Each spring-damper pair forms a uniaxial Voigt viscoelastic unit (Fig. ) that simulates, in a simple way, the viscoelasticity of biological tissue [Terzopoulos and Fleischer1988]. A Voigt viscoelastic unit comprises an elastic element (a Hookean spring with nonzero rest length) in parallel with a viscous element (a dashpot). Let denote the Voigt viscoelastic unit connecting node i to node j. It has elasticity constant , viscosity constant and rest length (the rest length of the muscle units may change over time in order to activate motion, see Section ). The deformation of the elastic component is , where and .
According to Hooke's law, the elastic force that the spring component of exerts on node i is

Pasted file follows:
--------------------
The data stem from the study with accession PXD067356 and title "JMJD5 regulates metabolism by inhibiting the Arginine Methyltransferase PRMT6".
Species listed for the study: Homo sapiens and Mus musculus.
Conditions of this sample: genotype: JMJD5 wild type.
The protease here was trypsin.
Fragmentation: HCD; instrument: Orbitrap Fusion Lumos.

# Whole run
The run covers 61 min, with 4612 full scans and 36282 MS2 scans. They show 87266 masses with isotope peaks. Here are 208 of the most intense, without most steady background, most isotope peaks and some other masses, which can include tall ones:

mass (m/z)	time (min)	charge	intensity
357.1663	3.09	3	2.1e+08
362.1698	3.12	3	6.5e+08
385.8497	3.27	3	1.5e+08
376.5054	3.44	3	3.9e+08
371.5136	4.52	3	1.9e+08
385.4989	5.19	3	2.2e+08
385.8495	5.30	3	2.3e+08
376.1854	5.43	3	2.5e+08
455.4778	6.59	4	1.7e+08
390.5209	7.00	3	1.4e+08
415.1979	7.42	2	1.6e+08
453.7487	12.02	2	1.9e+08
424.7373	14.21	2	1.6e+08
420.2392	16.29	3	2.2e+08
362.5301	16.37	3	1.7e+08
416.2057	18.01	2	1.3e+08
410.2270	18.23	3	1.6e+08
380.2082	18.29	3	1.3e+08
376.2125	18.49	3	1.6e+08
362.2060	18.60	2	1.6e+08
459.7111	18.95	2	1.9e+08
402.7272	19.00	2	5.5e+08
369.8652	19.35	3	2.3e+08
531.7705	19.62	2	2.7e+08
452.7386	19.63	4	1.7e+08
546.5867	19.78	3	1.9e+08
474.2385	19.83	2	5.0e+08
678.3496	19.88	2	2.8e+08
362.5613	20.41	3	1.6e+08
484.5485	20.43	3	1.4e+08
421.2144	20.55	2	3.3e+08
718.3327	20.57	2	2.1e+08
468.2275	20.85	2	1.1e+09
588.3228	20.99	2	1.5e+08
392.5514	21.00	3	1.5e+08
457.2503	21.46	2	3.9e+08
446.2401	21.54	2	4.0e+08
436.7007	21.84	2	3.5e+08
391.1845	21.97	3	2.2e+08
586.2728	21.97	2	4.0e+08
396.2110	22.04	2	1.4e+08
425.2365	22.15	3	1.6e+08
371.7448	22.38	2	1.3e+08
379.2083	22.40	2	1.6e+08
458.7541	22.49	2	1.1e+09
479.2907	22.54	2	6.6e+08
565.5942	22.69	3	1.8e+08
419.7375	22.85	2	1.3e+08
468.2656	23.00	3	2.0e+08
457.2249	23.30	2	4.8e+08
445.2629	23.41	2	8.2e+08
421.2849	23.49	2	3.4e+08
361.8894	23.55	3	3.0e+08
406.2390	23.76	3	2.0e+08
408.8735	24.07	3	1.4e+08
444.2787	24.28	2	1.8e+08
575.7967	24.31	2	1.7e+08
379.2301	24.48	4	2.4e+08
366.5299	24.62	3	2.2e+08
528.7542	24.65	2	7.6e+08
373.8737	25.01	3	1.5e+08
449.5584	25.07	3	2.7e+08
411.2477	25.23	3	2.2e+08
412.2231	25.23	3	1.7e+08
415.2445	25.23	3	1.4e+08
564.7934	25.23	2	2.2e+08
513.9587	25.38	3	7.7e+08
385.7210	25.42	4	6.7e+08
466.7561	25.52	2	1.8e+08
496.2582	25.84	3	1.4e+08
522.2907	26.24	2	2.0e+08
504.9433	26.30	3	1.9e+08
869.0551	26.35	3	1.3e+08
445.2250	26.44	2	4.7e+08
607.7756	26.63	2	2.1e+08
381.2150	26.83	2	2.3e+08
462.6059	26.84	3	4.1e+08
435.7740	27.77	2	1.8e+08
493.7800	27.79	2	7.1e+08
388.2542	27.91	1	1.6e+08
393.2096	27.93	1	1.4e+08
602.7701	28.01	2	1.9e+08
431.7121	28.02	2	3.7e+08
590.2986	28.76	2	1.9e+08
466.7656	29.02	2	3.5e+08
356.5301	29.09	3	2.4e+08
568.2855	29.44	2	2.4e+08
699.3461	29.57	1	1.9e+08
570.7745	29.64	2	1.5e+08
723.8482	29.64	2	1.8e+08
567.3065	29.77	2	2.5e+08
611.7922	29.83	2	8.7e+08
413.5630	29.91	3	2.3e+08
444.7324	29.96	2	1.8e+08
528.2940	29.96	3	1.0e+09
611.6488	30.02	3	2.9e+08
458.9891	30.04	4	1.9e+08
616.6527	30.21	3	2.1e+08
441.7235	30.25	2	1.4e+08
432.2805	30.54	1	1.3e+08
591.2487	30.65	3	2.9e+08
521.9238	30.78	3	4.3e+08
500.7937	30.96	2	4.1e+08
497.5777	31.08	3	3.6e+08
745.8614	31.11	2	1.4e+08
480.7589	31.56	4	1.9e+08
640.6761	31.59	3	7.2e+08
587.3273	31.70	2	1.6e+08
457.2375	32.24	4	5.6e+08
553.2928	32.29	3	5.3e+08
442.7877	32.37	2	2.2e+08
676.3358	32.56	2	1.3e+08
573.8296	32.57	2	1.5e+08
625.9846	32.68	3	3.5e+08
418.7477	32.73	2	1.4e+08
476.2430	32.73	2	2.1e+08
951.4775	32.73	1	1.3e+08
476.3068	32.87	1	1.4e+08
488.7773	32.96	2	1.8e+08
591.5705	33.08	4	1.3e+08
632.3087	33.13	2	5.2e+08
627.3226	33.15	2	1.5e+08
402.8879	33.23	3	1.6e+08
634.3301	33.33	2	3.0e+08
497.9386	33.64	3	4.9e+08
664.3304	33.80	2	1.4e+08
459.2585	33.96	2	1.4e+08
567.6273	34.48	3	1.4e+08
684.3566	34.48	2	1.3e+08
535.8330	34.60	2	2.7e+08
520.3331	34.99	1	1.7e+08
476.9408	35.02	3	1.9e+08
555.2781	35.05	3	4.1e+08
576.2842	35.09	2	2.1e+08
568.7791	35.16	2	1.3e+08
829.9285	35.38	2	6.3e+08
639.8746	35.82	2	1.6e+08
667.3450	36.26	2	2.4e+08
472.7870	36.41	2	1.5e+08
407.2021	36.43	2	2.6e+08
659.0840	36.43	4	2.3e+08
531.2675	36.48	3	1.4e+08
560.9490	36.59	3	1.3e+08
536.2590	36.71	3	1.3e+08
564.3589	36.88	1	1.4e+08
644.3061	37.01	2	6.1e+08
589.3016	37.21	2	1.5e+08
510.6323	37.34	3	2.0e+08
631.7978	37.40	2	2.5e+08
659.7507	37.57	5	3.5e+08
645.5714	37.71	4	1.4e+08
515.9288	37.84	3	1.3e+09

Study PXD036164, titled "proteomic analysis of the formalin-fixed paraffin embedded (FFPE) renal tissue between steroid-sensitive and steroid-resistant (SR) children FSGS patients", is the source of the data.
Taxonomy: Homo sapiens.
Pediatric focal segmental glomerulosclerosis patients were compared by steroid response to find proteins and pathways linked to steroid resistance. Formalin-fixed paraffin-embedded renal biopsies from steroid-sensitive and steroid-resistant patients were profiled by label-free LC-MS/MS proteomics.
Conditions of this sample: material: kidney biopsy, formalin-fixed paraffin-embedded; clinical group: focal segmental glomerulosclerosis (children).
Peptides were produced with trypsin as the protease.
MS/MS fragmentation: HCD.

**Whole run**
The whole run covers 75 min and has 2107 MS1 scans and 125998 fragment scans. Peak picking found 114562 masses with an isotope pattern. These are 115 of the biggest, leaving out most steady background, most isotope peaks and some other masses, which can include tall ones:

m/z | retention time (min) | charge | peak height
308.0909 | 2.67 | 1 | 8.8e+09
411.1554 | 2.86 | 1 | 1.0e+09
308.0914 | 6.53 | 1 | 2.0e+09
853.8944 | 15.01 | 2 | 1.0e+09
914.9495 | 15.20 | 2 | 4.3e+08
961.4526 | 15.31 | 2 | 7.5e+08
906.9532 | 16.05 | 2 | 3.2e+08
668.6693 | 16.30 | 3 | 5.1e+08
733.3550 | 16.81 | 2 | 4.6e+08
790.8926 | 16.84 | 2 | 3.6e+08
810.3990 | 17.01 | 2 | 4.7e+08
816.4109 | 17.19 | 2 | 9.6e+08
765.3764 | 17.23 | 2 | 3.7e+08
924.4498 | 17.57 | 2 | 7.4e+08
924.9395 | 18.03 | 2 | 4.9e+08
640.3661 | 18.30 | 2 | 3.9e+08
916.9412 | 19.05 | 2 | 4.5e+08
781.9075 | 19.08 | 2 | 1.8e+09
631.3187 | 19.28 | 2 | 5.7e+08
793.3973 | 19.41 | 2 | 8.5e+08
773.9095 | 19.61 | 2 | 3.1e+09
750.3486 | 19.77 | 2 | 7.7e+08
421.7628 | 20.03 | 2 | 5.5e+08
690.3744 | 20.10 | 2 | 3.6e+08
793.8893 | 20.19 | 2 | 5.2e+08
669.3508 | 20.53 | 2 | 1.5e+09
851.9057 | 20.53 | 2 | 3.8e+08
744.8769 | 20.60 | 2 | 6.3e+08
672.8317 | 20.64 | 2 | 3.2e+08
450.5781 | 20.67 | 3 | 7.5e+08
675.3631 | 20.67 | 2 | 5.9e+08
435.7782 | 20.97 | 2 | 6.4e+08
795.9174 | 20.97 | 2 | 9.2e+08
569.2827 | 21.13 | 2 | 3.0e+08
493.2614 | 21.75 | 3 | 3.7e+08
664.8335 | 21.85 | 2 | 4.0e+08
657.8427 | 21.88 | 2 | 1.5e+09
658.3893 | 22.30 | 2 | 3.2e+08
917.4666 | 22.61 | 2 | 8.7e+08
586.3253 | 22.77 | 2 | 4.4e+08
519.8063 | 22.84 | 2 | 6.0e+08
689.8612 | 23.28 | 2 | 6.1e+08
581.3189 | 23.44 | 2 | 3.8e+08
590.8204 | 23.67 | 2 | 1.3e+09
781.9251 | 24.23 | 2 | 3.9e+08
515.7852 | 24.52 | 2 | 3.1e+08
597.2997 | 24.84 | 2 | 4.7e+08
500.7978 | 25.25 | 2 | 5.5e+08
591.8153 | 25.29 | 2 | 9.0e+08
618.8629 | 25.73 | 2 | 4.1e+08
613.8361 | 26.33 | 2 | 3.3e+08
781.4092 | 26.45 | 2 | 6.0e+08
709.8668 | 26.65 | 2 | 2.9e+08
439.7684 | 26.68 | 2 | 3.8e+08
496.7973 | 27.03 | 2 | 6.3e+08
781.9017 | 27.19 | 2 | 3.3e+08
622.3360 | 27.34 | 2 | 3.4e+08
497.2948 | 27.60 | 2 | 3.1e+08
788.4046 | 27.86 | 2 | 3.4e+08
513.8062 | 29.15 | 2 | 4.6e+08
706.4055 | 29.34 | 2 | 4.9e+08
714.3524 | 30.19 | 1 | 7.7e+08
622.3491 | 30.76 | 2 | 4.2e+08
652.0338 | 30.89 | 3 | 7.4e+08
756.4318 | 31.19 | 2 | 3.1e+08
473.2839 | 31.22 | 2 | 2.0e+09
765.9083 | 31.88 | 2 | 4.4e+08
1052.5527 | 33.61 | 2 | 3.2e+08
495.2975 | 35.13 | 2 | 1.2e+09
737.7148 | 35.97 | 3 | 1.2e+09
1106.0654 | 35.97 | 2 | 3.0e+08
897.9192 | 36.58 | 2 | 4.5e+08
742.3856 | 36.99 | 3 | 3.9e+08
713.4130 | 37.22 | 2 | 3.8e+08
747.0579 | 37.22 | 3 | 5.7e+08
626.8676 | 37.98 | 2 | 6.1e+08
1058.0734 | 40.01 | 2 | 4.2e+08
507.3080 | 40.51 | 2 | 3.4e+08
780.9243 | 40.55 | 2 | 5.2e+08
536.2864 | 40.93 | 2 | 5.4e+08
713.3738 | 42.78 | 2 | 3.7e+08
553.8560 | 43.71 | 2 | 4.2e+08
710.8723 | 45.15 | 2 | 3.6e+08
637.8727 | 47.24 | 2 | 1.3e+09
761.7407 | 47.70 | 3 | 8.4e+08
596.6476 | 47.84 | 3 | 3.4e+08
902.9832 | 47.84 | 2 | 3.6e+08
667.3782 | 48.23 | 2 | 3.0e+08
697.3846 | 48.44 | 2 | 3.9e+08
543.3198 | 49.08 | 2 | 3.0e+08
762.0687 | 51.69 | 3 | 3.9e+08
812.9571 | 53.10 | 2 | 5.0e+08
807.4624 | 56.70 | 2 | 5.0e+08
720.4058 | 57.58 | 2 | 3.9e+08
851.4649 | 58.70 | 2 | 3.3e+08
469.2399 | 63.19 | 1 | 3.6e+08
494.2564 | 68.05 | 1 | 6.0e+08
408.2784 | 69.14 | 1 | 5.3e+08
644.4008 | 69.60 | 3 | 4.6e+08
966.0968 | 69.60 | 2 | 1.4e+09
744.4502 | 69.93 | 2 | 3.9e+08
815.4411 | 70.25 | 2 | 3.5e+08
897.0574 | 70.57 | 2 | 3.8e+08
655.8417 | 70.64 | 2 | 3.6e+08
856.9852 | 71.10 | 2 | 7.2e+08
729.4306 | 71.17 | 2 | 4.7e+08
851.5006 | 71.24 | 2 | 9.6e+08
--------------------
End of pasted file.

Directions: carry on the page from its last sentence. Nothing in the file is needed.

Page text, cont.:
The same spring also exerts the force on node j.
The linear viscous component of is a dashpot (see Fig. (b)). It exerts a viscous force on node i which is proportional to :
where and defines the difference between the velocities of node i and j. The same component exerts the force on node j.
Given the above derivations of the elastic and viscous component forces, the total force exerted by the viscoelastic unit on node i is
defines the effective stiffness of .
|Xiaoyuan Tu||January 1996|